'They wanted to rule the world. I was vengeful and bitter so I joined them. They foresaw the ascension of Rasputin.' Fort-William continued...'as well as his demise.' They formulated a back-up plan. They need something - an artefact. It won't work without it.'
X looked at his partner and said, 'The Turquoise Moon, Arthur.'
So This Cult: Daltmooreby, Vandeveer, they all must be a part of it. And they've got Anna.'
'So now we know why they were heading to Egypt.'
Suddenly the phone rang. The Major General leapt to his feet quickly.
'I...I shouldn't have come here...' Fort-William stammered and rushed for the door.
'Wait!' yelled Arthur, he cursed as the table whacked into his shin trying to stand up. Fort-William yanked open the door and ran out into the hall-way of the hotel.
'X!' Arthur shouted.
'Got it,' X said. He opened the window, then gracefully lifted himself through it to get and out onto a drainpipe and began to climb down.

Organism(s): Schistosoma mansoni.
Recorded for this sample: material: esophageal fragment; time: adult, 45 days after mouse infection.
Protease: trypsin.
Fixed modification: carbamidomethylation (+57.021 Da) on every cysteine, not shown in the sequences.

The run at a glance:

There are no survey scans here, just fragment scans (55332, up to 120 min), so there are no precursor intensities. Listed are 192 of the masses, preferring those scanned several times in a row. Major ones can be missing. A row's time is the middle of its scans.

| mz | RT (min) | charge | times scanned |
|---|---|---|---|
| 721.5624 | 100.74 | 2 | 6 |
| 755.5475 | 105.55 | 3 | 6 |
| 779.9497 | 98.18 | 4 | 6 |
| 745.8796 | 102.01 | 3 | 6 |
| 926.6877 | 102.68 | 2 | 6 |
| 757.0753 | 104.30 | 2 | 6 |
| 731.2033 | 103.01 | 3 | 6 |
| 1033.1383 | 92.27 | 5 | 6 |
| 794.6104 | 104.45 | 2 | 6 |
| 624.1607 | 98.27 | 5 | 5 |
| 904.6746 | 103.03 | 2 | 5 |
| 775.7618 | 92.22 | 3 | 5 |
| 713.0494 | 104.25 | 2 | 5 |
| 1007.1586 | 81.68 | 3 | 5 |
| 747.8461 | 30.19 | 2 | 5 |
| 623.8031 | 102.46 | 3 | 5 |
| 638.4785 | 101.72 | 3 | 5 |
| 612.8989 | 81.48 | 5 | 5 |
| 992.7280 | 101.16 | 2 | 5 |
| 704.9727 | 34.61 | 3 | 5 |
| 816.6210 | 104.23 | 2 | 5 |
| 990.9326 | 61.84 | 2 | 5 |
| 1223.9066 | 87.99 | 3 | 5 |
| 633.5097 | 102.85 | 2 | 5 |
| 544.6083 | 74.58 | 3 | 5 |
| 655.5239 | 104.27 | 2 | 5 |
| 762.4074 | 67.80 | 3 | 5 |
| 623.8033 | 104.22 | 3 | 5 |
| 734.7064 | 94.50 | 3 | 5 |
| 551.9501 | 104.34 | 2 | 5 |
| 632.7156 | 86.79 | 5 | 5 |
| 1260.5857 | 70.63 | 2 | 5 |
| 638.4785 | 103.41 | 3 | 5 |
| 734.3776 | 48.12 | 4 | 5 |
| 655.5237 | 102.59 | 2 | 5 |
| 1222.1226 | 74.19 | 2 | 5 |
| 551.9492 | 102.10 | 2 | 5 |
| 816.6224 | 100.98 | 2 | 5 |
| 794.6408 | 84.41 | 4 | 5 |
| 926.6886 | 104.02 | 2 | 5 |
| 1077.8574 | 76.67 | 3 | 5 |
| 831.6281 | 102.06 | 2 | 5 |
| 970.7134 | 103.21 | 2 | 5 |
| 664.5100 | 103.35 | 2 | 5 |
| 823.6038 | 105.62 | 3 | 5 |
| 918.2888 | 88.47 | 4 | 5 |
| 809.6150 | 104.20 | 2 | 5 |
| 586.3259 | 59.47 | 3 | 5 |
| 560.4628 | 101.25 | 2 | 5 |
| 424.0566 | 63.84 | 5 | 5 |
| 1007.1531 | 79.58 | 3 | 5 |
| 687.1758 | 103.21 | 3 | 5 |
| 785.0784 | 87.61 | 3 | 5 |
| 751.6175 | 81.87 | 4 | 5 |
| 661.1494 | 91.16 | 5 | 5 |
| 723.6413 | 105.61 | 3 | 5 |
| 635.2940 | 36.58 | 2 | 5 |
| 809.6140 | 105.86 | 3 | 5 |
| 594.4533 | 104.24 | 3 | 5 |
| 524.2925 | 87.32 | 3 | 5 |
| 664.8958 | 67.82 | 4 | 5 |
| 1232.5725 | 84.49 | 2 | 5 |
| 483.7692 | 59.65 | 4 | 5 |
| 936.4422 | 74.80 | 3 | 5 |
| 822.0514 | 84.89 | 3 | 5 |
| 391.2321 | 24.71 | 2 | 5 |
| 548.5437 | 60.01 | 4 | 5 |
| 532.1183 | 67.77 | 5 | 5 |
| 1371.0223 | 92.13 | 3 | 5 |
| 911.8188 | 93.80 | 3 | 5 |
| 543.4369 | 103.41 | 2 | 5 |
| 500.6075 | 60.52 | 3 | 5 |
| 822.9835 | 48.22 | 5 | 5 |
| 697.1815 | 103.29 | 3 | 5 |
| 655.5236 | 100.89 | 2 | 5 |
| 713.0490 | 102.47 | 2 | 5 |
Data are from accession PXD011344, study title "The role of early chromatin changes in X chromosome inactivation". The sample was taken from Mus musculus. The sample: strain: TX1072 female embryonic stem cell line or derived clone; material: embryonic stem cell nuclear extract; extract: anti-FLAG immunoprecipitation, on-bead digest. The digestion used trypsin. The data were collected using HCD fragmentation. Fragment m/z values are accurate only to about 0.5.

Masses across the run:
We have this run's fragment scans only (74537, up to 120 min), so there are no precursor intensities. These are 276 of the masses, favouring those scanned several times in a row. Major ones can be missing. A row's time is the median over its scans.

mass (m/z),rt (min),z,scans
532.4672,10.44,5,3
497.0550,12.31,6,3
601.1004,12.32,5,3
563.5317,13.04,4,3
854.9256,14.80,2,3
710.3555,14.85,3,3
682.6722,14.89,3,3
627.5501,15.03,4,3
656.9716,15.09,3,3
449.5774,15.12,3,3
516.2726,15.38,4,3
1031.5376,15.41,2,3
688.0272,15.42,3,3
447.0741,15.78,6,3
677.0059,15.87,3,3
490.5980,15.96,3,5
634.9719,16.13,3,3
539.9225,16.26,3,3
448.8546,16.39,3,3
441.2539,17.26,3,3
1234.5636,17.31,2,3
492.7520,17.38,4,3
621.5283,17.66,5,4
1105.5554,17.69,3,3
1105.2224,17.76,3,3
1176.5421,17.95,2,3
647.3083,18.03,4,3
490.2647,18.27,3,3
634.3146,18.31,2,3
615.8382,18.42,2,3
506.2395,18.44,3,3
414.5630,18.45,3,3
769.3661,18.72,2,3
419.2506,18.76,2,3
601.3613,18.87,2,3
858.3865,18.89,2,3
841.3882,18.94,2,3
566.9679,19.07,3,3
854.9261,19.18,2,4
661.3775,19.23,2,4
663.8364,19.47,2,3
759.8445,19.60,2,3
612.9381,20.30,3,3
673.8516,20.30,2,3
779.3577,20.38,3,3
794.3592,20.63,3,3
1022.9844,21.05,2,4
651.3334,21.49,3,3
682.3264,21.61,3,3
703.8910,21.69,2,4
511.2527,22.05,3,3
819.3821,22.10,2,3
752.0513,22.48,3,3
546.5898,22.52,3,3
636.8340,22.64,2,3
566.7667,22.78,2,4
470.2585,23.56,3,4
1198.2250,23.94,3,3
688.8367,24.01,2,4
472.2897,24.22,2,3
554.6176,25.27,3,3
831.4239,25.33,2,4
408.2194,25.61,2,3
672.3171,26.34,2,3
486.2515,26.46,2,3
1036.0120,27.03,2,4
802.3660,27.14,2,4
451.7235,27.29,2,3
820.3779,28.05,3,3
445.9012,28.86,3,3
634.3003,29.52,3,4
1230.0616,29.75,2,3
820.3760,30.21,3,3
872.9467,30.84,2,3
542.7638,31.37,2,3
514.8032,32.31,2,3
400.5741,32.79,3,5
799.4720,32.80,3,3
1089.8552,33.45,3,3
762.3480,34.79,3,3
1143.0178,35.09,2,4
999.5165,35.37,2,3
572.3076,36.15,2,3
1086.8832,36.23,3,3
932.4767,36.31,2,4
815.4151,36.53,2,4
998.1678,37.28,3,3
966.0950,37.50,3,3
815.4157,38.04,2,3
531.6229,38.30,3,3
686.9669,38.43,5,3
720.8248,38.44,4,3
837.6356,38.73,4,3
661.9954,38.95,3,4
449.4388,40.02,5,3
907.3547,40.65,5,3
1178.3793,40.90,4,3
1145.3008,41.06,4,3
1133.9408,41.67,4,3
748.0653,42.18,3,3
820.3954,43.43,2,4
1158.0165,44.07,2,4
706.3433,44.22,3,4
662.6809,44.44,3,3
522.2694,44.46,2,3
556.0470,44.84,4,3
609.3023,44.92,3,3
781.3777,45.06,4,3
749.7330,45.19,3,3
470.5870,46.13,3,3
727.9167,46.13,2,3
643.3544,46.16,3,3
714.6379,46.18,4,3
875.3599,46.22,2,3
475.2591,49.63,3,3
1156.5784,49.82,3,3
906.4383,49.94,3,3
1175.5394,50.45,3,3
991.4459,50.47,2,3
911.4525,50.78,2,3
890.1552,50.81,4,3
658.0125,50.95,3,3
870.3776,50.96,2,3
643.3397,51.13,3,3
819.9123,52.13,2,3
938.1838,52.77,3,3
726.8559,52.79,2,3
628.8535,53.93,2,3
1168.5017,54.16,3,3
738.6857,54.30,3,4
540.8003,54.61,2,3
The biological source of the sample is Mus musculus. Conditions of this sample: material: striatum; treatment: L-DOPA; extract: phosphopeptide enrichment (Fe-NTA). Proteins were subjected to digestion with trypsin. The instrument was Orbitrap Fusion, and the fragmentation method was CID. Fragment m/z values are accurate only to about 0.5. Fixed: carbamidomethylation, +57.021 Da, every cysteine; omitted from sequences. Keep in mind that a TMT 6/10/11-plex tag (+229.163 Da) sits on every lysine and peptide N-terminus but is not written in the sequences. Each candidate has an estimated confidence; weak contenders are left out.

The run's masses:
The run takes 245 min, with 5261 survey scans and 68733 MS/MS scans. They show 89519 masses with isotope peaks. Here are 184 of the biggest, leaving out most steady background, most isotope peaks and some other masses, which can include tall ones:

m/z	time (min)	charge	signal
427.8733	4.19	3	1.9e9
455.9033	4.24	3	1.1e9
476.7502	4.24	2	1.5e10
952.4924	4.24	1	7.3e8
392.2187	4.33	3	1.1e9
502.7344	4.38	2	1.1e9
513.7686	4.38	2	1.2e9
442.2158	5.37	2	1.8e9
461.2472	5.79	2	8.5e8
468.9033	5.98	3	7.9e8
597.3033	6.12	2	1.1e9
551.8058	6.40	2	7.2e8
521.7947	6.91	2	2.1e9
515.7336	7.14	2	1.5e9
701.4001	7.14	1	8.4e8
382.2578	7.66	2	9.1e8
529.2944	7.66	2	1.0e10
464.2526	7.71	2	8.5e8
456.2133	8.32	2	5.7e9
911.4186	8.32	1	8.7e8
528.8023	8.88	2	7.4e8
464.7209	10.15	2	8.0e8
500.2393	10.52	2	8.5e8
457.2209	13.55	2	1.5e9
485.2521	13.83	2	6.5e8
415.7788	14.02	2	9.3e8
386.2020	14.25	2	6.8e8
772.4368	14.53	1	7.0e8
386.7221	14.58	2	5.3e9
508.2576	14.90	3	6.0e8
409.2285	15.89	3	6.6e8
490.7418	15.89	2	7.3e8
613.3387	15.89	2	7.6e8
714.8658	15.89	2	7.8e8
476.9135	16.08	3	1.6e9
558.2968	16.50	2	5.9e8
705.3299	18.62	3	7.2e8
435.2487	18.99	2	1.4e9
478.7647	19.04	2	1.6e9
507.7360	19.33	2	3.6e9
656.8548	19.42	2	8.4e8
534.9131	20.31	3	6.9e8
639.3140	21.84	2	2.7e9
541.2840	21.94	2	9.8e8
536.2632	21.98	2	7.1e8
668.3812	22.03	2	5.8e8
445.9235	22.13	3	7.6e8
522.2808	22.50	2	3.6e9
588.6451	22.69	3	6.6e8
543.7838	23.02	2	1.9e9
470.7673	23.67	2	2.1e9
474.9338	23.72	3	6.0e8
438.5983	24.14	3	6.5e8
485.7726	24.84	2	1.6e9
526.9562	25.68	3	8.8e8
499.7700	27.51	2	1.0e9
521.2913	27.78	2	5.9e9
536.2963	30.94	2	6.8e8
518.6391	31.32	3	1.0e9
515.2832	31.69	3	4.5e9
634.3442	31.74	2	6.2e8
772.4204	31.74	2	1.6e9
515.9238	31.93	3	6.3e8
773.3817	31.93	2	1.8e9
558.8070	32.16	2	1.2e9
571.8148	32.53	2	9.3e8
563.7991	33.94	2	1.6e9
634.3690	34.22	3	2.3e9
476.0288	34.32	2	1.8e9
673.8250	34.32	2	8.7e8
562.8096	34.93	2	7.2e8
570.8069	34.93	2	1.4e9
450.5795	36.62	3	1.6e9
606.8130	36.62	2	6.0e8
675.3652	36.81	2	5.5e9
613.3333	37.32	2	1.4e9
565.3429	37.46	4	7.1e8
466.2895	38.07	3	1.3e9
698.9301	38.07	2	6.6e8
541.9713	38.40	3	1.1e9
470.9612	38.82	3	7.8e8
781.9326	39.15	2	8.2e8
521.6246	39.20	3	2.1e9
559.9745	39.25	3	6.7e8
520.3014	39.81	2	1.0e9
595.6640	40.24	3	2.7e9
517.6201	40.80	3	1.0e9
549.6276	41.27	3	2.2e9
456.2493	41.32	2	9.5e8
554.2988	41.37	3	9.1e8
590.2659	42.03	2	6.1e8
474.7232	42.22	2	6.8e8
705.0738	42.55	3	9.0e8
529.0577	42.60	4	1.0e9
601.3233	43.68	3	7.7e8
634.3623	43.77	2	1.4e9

Arthur darted out of the door after Fort-William. Arthur pummelled down the stairs. He ran past an elevator already in descent and into the emergency fire escape stairwell, he peered over the railing and down the square spiral.
Outside X was shimmying carefully down a drain pipe, a secret passion for rock climbing in the crags of Scotland afforded him an excellent grip, he scanned the busy Moroccan street below, no sign of Fort-William. He edged down another few floors and wondered how Arthur was getting on.
Arthur burst into the respectable civility of the Hotel Lobby. Several guest and concierges looked up at his sudden arrival. Arthur ignored the inquisitive stares. The doors to the Elevator 'shusshed' closed. He was looking for - there! - the revolving door was spinning fast as if someone had just run through. He charged forward, and emerged onto the Street.